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Area organizations cooperate on bicycle reclamation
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Area organizations cooperate on bicycle reclamation

Area organizations cooperate on bicycle reclamation

Shared Blessings in Bonne Terre is building a sizable stable of bicycles to be repaired and dispersed to under-served kids, homeless people and halfway house residents.

The days might be getting shorter, but there are still plenty of good bike-riding days left on the calendar.

Unless you’re lacking a bike.

St. Francois County Community Partnership (SFCCP) and Shared Blessings transitional homeless shelter based in Bonne Terre have been partnering on a bicycle program that gives under-served kids and adults two wheels to exercise, play, or even more importantly, to look for jobs or commute to their jobs.

“I hear, ‘You have no idea how much time you saved me,’” said Vicky Huff, community services representative for Uplift Center, a part of East Missouri Action Agency that serves as a resource for the homeless. Huff said they keep a stable of bikes on hand that people can check in and out like a library book, or they can be given one if they need a more permanent, affordable means of transportation.

“They’re having to walk, and it might take them a whole day to get to the store. So if they can do multiple errands in a day on a bike, having one saves them so much time and legwork,” Huff said. “Also, sometimes I have people who might have a health condition and a lot of walking isn’t possible for them.”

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Bill Bunch, executive director for SFCCP, said about two years ago, they received a call from the City of Bonne Terre regarding a number of bicycles that had accumulated in storage over a number of years. Some were abandoned, others probably forgotten, many in some form of disrepair.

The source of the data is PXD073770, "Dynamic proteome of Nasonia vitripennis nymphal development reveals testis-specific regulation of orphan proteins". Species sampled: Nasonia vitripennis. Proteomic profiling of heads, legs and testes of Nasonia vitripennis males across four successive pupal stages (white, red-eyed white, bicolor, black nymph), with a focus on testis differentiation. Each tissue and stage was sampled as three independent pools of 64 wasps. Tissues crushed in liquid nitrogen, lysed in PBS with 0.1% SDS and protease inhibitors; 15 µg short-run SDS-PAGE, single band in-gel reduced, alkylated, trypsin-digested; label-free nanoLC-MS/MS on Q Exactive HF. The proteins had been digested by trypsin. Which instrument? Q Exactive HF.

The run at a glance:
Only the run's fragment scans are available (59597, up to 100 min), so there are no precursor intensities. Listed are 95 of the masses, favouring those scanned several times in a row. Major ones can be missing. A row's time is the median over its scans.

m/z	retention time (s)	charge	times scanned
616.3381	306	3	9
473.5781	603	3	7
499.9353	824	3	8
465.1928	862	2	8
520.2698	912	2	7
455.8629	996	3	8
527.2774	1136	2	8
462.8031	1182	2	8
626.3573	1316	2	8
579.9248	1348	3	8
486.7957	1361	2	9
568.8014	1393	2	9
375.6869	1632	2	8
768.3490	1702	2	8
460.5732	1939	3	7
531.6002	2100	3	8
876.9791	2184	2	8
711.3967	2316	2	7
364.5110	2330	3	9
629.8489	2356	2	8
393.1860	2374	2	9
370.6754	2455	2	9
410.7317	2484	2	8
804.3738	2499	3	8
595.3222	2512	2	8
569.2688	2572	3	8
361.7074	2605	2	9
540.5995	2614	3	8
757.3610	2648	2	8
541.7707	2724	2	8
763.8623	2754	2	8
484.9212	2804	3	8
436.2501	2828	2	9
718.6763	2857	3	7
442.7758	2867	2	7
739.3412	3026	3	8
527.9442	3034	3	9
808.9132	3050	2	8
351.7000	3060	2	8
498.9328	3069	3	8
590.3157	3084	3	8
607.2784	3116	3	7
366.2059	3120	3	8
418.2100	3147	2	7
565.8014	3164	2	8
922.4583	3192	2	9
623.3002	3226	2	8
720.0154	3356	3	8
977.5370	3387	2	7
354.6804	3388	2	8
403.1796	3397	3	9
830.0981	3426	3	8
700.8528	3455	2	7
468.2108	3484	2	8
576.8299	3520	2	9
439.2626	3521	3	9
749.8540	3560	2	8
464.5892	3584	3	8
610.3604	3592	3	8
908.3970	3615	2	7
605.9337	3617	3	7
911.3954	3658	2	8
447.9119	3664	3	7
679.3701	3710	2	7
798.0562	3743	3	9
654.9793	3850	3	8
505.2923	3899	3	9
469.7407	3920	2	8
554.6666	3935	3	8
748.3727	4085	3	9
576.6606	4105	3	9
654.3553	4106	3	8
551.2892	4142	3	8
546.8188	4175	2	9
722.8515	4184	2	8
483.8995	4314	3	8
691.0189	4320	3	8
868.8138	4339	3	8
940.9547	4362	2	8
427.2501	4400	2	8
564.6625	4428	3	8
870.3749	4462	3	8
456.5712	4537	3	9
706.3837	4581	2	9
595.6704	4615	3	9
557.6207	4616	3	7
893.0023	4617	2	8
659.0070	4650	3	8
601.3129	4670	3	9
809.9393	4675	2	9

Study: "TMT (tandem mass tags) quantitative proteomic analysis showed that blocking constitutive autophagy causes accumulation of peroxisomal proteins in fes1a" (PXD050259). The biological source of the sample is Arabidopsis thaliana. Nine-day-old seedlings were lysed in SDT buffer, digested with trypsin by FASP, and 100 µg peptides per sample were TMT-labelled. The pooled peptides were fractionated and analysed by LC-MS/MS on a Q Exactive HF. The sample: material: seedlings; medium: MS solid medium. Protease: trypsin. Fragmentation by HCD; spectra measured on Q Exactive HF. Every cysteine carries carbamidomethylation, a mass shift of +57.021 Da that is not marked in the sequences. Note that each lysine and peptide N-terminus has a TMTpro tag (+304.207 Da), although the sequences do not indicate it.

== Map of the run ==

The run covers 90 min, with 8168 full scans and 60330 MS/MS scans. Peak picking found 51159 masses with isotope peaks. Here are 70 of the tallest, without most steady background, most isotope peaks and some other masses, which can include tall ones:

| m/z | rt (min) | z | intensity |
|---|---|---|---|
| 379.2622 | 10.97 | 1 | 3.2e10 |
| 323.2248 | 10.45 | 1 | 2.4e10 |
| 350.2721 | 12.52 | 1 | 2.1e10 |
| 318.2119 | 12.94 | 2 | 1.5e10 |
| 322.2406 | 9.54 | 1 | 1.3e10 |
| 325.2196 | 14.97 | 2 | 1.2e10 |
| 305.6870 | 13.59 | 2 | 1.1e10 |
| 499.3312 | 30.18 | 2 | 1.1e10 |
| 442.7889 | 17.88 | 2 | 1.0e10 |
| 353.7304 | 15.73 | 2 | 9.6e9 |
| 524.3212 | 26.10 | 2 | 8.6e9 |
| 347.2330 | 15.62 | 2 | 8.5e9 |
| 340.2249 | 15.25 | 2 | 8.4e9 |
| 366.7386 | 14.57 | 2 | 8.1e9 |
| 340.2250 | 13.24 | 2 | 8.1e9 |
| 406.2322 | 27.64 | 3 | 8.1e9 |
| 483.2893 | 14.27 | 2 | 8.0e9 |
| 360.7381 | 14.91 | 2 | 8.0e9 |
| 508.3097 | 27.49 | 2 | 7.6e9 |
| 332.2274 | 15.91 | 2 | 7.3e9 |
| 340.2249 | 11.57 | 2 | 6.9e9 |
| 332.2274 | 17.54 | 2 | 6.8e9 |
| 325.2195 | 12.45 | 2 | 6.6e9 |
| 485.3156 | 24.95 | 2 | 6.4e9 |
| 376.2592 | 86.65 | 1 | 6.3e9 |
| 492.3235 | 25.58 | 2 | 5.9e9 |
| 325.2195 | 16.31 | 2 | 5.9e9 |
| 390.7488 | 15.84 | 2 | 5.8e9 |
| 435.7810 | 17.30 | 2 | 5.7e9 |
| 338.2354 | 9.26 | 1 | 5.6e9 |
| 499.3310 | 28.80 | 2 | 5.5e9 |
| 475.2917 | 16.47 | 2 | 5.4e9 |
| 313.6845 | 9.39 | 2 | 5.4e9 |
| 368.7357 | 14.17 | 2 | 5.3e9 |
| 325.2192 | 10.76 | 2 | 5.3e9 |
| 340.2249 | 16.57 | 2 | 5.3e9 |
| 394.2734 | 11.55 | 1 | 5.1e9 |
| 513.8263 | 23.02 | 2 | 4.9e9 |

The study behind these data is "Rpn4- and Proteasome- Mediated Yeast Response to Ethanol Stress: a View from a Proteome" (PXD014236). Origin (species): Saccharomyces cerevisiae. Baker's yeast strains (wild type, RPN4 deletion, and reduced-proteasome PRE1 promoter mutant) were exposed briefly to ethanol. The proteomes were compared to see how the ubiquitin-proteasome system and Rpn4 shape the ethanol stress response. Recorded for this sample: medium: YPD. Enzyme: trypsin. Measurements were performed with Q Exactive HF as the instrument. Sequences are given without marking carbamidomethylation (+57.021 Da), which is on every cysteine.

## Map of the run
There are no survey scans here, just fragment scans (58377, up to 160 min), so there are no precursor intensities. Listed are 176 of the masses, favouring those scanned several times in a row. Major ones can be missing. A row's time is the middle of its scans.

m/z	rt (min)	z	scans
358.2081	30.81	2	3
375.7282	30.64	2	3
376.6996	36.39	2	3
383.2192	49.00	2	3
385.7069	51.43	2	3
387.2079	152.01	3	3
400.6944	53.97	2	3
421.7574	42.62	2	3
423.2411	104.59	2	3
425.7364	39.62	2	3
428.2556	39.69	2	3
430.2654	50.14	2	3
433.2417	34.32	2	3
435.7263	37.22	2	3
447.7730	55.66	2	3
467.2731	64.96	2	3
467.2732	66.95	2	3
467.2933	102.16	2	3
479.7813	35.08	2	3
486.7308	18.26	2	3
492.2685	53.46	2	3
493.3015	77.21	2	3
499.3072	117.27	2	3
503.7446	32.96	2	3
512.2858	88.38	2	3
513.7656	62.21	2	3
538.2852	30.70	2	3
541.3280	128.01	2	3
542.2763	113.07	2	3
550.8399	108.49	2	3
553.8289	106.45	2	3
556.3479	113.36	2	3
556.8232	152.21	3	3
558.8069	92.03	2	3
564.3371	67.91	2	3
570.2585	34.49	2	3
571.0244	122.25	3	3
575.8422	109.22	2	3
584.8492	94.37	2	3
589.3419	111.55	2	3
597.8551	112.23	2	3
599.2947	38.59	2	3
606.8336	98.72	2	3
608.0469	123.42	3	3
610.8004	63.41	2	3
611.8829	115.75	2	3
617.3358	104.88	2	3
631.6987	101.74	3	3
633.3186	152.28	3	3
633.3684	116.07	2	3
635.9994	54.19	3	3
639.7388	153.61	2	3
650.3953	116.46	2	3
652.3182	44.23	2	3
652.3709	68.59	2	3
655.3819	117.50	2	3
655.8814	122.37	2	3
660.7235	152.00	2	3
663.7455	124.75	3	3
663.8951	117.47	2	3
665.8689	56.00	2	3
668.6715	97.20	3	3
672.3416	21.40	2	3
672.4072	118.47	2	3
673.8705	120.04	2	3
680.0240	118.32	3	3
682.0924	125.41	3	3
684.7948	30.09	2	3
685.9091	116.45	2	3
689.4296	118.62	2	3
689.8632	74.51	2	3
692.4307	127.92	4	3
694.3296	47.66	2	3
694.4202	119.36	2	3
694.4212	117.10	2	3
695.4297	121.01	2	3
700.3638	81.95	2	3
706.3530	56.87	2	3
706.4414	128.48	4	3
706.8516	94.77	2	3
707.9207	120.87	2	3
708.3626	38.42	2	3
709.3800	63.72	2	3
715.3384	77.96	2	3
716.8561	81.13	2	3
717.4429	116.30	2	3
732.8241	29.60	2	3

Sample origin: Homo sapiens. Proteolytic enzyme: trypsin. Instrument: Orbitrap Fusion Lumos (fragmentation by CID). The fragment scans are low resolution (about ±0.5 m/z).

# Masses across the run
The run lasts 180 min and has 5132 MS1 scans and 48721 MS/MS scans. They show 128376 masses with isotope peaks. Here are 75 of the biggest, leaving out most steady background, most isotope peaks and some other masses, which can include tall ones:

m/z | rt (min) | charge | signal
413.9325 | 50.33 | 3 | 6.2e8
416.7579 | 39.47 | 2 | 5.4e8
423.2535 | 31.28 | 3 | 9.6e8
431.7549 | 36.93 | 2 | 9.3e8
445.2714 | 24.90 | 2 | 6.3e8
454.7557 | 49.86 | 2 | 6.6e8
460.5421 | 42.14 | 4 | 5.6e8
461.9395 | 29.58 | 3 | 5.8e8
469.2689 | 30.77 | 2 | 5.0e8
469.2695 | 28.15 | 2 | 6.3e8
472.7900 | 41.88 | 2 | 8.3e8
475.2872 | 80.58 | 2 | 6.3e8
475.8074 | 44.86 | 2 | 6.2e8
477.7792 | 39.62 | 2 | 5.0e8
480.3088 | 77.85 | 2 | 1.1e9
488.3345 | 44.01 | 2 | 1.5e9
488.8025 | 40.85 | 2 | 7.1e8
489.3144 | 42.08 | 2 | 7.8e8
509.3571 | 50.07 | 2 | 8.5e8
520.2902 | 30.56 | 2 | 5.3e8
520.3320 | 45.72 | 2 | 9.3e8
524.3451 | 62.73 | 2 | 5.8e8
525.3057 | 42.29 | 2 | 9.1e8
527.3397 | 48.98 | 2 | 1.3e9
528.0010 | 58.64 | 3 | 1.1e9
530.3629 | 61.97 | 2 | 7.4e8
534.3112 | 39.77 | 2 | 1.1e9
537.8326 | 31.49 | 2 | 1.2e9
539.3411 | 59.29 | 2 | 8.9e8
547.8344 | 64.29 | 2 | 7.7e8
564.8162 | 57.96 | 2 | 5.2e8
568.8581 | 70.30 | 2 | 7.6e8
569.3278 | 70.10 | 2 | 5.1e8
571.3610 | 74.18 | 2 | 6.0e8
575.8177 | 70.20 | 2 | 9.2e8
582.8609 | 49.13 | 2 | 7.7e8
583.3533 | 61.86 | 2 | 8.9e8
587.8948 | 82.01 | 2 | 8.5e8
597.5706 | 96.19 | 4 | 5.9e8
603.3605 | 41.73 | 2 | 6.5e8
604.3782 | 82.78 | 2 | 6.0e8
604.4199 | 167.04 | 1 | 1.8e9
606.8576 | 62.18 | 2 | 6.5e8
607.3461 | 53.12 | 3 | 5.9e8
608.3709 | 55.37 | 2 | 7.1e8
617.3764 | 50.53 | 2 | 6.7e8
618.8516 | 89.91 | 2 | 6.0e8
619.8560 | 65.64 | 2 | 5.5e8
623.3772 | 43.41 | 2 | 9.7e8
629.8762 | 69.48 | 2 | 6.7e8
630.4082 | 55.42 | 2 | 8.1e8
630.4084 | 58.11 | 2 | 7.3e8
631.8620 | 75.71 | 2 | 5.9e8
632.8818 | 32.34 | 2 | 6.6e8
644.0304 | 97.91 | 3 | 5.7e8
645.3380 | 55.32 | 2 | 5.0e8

Bonne Terre Police Chief Doug Calvert said the city makes every effort to find the owners of the bikes, but if they’re unclaimed, “they start to pile up.” Calvert said they keep the bikes 6-12 months before they’re given up.

Bunch said he remembered a program out of Potosi Correctional Center in which inmates worked over unwanted or unclaimed bikes for dispersal to needy kids during the holidays. He said for a while, Bonne Terre’s ERDCC prison inmates helped refurbish the bikes to make them road-worthy again.

“That first year, about 50 bikes went to Head Start and to halfway house residents to look for employment or go to work,” Bunch said. “We got nice thank you notes from the guys at the halfway house. But last year, that program ended, and Shared Blessings stepped up.”

Shelly Bess, executive director of Shared Blessings, said there’s a growing row of bikes in the homeless shelter’s storage area, and spare bike parts — the costs which SFCCP is reimbursing — have been ordered. They’re only waiting for volunteers to put them back into serviceable repair.

“Once it’s said and done, we plan to put 40 or 50 bikes back in service that would have been trashed,” she said. “Most just need minor repair. It’s turning out to be a very good thing.”

For more information or to donate old bicycles, contact Shared Blessings at 573-358-2998 or

Sarah Haas is the assistant editor for the Daily Journal. She can be reached at 573-518-3617 or at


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